A Utah teen was denied a life-saving transplant after he tested positive for marijuana, his family says.
Nineteen-year-old Riley Hancey was hospitalized just after Thanksgiving after coming down with a severe form of pneumonia that caused his lung to collapse.
According to a YouCaring fundraising page, he “lost all gas exchange function of his lungs due to scarring, as a result of the infection.”
Hancey required a double lung transplant, but according to his family, because he tested positive for THC – the chief intoxicant in marijuana – he was denied a spot on the transplant list at University of Utah Hospital.
Hancey’s family describes him as a “healthy teen” engaged in summer and winter sports. He worked for his brother at a ski resort and loved to travel.
His father said he had smoked marijuana on Thanksgiving night with friends but had been drug-free for a year before he got sick.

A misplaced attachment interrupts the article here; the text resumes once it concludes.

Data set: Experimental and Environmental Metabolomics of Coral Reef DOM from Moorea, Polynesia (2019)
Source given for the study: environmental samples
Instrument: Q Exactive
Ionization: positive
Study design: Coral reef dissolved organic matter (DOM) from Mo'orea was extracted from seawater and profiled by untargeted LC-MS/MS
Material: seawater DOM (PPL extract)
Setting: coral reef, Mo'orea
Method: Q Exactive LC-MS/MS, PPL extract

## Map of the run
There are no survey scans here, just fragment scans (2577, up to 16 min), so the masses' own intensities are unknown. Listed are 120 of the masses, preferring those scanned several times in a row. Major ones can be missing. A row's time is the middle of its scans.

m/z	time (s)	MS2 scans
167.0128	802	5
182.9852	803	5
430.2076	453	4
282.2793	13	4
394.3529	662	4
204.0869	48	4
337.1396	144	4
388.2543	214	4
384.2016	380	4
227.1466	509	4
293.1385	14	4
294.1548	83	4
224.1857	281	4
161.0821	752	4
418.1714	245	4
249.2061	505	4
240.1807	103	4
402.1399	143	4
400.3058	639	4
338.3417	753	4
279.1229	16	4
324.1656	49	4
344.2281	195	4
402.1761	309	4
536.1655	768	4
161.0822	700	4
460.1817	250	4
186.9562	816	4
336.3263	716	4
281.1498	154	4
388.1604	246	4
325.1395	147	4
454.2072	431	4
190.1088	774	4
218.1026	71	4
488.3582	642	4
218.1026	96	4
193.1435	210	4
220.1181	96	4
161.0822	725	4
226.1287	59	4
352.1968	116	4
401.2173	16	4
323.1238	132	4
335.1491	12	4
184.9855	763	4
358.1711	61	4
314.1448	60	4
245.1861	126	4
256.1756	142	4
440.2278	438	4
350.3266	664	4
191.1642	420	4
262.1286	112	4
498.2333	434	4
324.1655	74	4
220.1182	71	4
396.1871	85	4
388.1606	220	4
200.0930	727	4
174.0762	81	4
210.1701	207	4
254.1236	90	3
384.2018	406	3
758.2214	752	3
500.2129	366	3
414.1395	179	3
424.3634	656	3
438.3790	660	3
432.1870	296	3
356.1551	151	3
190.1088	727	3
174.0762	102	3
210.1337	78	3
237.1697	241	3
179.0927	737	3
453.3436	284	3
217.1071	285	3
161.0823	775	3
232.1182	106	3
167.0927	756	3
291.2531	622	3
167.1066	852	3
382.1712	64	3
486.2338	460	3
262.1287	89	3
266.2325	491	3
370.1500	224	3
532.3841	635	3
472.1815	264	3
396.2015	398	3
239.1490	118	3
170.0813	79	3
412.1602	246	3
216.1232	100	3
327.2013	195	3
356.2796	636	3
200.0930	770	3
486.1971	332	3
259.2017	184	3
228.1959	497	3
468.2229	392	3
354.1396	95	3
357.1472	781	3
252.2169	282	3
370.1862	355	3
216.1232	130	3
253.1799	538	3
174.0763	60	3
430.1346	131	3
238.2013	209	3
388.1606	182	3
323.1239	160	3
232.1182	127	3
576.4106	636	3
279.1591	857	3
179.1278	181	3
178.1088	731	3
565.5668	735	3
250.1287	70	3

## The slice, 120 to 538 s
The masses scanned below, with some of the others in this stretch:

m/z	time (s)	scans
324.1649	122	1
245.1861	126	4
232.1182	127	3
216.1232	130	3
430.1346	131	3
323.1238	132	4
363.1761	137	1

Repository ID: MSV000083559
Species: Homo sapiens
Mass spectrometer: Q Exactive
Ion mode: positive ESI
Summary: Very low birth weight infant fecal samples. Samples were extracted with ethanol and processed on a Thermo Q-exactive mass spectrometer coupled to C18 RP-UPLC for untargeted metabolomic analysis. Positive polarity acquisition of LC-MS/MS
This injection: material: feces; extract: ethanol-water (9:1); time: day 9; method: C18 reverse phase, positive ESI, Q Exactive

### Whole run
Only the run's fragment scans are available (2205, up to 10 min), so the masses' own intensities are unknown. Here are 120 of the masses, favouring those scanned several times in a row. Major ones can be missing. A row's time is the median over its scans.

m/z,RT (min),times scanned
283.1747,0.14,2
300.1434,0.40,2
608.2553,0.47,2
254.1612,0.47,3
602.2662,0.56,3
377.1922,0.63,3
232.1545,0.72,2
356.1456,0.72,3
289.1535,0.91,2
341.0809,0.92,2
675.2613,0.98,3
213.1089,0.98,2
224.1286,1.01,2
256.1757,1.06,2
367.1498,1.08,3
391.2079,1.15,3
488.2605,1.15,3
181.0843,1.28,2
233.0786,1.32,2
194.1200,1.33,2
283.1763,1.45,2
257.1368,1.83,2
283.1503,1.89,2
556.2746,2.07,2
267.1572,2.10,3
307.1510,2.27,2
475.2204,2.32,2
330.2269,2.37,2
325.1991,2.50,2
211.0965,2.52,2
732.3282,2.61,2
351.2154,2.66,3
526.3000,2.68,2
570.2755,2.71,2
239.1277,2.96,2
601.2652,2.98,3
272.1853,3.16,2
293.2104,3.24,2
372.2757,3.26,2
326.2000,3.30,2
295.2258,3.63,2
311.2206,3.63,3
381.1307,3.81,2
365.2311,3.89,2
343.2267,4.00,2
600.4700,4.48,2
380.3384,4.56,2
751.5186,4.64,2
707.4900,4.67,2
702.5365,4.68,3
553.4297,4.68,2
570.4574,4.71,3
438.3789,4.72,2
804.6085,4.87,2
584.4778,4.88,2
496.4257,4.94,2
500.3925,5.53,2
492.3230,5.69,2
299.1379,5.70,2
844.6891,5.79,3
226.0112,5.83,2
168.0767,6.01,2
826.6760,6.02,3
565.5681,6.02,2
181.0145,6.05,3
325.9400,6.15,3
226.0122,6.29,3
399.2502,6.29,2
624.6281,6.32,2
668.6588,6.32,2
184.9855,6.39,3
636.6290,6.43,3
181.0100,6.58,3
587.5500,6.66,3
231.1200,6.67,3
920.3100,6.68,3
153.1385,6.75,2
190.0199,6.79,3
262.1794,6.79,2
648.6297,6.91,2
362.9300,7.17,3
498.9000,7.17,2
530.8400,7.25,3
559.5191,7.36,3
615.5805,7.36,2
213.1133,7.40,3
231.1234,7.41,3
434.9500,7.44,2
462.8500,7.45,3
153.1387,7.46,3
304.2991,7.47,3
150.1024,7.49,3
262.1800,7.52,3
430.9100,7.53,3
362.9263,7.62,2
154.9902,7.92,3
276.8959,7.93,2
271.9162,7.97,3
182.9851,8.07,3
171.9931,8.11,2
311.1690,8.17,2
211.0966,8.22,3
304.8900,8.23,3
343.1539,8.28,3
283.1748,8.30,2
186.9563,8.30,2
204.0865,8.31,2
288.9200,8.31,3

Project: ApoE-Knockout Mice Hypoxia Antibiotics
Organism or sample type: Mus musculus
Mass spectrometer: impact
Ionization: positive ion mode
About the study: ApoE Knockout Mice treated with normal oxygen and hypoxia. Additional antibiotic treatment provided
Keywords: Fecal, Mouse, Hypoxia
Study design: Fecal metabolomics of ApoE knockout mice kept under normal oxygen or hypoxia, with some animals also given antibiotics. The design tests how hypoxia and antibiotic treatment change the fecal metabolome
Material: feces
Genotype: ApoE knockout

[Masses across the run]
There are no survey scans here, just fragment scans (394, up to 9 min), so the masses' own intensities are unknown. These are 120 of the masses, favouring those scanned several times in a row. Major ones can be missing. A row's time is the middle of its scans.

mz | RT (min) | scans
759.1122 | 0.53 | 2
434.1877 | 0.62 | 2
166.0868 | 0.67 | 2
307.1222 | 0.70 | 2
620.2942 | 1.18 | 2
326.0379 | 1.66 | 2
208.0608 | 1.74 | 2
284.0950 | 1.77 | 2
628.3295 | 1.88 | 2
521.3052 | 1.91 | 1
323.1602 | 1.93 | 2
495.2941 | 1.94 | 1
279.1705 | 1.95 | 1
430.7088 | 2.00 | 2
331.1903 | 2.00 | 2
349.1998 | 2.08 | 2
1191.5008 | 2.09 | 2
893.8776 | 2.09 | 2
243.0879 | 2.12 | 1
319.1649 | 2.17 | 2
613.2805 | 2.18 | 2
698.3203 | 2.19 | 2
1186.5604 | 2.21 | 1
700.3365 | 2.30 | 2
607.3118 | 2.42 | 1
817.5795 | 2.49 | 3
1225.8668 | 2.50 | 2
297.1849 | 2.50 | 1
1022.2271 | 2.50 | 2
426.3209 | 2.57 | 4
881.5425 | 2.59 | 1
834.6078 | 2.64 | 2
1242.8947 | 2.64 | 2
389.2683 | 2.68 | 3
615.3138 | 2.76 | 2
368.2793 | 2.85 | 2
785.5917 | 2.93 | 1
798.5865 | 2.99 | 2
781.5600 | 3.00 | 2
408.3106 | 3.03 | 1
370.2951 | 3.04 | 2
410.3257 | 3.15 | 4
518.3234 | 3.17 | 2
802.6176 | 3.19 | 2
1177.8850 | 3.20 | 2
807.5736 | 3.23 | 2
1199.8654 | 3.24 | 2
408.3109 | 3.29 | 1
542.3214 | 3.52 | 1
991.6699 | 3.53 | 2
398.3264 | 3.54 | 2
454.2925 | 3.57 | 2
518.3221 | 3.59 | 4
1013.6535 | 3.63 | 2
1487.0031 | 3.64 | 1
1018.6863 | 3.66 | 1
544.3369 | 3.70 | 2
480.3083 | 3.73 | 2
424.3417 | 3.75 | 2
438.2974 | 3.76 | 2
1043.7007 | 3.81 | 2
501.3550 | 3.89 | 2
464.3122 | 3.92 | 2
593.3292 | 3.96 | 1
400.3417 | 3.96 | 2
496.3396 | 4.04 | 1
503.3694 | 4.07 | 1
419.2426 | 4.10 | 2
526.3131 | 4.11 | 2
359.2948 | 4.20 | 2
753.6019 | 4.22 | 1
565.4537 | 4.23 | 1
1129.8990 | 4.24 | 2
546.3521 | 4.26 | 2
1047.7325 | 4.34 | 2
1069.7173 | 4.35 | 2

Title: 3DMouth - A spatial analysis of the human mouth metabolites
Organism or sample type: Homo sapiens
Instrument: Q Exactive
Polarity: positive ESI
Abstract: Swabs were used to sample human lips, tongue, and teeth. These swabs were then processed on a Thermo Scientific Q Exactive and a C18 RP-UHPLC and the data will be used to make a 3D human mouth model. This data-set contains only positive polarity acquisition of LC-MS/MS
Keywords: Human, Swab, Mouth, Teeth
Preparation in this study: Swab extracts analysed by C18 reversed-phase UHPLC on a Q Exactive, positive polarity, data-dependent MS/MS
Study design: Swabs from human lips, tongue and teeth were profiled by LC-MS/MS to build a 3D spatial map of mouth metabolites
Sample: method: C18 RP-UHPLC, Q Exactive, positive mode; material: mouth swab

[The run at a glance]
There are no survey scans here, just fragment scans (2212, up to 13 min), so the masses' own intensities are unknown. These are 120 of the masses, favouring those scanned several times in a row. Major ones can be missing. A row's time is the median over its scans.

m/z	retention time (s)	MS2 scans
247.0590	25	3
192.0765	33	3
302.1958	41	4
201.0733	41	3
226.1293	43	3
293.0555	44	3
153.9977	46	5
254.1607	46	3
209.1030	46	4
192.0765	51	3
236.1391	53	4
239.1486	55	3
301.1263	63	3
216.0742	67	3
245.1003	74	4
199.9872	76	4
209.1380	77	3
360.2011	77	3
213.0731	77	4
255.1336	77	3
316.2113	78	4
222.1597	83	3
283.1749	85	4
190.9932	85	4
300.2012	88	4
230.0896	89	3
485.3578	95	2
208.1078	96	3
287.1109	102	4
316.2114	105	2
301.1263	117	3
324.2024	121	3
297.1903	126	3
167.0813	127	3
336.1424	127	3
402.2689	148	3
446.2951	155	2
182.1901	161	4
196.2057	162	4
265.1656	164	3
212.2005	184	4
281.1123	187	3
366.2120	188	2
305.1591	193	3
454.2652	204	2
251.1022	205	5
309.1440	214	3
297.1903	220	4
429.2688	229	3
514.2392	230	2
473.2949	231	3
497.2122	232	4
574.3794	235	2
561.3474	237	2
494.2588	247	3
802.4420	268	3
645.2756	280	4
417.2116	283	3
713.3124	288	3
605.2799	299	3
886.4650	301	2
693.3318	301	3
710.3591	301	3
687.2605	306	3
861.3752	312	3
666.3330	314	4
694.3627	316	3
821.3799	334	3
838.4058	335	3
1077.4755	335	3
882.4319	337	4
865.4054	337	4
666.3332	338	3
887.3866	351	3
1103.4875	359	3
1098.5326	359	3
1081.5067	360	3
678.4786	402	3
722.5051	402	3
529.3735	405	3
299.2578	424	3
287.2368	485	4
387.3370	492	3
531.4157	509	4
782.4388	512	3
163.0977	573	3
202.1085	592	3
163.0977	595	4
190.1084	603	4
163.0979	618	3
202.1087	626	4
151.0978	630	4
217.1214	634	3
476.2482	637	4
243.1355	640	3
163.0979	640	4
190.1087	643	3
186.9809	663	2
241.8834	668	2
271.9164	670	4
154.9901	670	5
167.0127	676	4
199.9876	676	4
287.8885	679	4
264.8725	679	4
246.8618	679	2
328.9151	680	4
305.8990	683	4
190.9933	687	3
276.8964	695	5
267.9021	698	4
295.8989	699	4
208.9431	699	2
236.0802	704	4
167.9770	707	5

The University of Utah Hospital could not comment on Hancey’s case specifically but told CBS News that they use different guidelines for the transplantation of different organs based on the difficulty of the surgery, the risk of rejection and the ability of a patient to adhere to a strict post-operative care plan. The hospital’s statement reads:
“For heart and lung transplant, we follow guidelines set by the International Society for Heart and Lung Transplantation (ISHLT). For liver, kidney and pancreas transplant, we follow guidelines set by the American Society of Transplant Physicians. We also evaluate cases individually. The reason for these guidelines is that we have a responsibility to ensure our patients have the best possible outcomes and that we are good stewards of the rare resource of the donated organ.
“Generally speaking, we do not transplant organs in patients with active alcohol, tobacco or illicit drug dependencies or abuse until these issues are addressed, as these substances are contraindicated for a transplant.”
Hancey’s family searched for another hospital that would provide him with the life-saving transplant and two months ago, the Hospital of the University of Pennsylvania agreed.
On March 29, Hancey received a new set of lungs.
“His transplant surgery went well and the Dr. is optimistic,” the family wrote on the fundraising page. “There is still a very long road ahead so please keep Riley and company in your thoughts.”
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